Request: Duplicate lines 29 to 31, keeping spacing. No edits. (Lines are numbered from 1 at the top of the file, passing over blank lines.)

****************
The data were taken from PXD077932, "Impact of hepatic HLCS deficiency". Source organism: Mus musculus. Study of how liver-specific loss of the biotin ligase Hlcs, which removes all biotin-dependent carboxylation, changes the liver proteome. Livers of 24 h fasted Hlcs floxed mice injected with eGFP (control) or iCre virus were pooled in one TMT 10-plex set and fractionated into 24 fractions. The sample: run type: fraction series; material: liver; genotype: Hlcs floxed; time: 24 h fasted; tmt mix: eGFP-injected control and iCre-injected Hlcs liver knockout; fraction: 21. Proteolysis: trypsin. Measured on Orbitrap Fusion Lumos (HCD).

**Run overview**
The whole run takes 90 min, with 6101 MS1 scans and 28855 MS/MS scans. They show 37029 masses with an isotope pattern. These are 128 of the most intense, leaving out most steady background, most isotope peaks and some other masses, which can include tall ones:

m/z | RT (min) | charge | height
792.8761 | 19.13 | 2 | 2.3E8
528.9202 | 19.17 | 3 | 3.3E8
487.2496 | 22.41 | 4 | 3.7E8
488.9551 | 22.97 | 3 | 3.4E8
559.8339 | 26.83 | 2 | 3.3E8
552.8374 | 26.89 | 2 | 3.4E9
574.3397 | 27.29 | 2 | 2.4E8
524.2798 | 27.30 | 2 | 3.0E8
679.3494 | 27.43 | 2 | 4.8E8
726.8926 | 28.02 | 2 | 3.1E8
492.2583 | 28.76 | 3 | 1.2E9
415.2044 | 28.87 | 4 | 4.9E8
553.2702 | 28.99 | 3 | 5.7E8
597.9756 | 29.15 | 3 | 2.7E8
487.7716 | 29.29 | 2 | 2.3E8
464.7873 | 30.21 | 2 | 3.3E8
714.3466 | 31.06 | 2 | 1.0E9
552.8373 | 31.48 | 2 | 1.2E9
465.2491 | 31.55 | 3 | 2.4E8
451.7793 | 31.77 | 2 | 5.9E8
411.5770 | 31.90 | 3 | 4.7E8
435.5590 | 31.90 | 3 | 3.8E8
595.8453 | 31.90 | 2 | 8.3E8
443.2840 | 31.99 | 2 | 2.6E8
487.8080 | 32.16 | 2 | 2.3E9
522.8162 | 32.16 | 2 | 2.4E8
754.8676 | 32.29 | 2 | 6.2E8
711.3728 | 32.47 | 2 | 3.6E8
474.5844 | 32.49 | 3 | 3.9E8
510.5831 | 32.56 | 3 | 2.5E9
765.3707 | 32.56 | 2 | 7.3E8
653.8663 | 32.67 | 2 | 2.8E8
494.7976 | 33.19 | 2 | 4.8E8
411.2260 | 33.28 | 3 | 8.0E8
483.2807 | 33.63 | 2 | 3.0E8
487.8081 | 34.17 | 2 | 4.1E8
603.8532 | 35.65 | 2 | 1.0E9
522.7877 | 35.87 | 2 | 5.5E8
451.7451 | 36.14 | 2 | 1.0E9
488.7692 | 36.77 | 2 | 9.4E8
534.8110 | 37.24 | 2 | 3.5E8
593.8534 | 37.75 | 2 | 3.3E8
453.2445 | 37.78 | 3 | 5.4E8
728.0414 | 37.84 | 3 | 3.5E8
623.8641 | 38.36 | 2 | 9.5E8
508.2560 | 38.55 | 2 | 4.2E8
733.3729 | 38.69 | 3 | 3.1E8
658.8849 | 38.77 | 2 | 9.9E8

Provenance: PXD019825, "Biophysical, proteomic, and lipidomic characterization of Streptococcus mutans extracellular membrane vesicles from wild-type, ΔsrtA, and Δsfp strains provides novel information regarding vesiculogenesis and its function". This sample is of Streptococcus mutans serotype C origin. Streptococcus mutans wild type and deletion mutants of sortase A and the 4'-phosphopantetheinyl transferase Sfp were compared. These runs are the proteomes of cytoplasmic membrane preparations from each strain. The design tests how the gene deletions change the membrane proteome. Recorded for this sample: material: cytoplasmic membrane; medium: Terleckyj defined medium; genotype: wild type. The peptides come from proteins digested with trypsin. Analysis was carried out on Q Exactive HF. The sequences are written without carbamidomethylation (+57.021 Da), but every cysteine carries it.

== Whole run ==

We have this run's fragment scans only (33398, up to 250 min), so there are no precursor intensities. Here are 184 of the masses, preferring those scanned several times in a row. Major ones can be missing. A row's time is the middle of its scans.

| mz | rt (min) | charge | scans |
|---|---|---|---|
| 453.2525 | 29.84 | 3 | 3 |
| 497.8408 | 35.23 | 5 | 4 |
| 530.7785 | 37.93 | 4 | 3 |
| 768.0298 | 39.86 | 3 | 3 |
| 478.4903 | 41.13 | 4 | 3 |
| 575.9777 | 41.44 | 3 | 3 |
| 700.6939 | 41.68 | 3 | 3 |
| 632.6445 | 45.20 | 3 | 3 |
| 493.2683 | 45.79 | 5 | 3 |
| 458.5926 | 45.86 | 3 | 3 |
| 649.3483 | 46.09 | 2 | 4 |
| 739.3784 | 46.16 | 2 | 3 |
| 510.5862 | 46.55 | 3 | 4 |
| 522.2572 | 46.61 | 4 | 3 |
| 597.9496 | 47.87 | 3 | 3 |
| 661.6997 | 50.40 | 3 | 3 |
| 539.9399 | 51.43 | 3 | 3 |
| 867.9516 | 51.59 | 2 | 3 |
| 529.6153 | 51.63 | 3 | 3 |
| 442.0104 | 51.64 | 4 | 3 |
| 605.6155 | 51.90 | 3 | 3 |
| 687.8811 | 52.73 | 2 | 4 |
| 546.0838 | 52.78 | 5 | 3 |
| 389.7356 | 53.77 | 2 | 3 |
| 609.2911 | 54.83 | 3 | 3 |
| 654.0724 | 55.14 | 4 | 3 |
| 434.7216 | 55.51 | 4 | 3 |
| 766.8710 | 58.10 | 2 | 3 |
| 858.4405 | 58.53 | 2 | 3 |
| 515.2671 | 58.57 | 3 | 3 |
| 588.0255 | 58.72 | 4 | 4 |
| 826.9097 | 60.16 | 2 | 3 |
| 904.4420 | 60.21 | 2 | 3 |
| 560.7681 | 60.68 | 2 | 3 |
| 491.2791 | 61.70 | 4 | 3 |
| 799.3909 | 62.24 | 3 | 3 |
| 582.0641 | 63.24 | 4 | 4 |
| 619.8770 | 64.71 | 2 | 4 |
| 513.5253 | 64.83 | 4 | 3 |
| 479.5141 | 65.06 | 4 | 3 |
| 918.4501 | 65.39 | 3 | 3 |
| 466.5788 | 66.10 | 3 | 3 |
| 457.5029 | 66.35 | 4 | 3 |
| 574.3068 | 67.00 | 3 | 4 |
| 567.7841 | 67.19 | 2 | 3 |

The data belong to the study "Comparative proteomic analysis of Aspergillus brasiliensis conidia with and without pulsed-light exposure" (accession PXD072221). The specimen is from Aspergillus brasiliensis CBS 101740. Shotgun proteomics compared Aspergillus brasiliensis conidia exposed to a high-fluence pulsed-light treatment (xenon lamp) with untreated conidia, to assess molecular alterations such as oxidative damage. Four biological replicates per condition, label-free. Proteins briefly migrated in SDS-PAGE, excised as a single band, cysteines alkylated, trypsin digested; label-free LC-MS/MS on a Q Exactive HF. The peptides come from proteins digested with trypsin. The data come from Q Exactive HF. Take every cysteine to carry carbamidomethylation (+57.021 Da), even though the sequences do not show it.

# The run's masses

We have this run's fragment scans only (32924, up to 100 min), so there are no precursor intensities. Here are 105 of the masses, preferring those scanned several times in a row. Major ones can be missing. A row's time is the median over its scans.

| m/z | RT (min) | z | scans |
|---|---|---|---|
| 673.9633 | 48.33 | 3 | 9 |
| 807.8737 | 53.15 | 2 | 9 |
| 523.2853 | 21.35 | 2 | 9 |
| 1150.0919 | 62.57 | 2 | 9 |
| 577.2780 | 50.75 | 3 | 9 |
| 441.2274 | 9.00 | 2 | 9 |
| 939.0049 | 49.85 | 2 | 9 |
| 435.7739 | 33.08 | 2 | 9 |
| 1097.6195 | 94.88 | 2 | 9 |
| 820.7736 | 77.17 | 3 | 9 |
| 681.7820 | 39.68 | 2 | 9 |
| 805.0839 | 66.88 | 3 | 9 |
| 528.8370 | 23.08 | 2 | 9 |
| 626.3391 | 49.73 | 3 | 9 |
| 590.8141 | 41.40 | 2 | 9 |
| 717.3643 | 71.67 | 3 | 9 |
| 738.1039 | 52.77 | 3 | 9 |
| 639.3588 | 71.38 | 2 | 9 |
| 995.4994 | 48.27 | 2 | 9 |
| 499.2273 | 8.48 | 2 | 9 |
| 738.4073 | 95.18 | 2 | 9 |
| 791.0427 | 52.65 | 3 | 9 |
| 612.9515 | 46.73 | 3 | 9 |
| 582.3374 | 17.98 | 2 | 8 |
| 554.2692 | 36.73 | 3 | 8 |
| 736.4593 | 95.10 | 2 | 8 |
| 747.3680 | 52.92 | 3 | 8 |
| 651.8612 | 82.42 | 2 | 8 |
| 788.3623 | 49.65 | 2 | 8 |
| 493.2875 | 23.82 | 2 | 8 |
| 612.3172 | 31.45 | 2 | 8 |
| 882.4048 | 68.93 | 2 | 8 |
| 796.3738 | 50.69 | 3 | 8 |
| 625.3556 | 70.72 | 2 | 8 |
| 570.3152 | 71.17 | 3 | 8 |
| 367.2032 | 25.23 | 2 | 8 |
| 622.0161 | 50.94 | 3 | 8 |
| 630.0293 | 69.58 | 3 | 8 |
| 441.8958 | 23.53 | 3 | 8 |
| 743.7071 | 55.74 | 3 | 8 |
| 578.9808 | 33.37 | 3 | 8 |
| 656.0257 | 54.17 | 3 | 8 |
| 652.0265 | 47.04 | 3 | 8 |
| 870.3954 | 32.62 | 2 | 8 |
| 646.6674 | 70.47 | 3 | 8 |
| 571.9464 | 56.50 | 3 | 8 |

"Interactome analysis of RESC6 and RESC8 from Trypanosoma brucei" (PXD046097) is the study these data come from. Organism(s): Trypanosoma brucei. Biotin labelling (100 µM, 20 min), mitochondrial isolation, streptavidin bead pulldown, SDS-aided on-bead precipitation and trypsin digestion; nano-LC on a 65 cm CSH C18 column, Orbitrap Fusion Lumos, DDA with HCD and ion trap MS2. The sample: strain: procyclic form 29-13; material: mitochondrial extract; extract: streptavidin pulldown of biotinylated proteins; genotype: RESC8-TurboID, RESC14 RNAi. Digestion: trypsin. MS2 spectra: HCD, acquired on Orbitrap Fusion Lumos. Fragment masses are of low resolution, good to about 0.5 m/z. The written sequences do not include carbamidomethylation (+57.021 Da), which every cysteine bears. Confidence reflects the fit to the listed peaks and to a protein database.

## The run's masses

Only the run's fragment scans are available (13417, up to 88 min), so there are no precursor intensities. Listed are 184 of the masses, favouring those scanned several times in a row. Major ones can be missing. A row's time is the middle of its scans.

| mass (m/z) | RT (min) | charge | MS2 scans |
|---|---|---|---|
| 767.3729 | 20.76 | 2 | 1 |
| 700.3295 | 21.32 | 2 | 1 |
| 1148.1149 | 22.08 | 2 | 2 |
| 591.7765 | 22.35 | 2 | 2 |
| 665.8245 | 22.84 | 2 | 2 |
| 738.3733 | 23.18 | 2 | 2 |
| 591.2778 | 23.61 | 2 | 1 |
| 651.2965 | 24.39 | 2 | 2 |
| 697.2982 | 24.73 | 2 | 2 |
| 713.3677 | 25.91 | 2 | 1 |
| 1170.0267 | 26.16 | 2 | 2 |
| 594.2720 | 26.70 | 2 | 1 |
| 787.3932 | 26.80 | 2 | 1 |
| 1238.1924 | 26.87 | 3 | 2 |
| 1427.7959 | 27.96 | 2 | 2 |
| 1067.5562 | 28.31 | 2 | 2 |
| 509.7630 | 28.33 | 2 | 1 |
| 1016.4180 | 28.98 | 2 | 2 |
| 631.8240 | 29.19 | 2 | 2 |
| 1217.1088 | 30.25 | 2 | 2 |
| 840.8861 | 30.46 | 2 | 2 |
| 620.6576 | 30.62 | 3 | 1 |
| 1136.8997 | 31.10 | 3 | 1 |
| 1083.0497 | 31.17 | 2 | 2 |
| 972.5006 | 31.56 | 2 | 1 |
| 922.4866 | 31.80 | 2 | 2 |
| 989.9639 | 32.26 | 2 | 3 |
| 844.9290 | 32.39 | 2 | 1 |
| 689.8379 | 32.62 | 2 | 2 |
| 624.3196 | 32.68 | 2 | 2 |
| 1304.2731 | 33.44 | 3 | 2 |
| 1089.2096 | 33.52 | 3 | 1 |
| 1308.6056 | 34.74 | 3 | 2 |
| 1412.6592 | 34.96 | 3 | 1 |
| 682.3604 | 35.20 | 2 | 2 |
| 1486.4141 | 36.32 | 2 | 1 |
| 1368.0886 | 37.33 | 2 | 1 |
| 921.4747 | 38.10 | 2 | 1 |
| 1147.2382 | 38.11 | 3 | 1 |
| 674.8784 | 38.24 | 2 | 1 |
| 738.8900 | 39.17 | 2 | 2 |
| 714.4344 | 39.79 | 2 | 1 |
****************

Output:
487.8080 | 32.16 | 2 | 2.3E9
522.8162 | 32.16 | 2 | 2.4E8
754.8676 | 32.29 | 2 | 6.2E8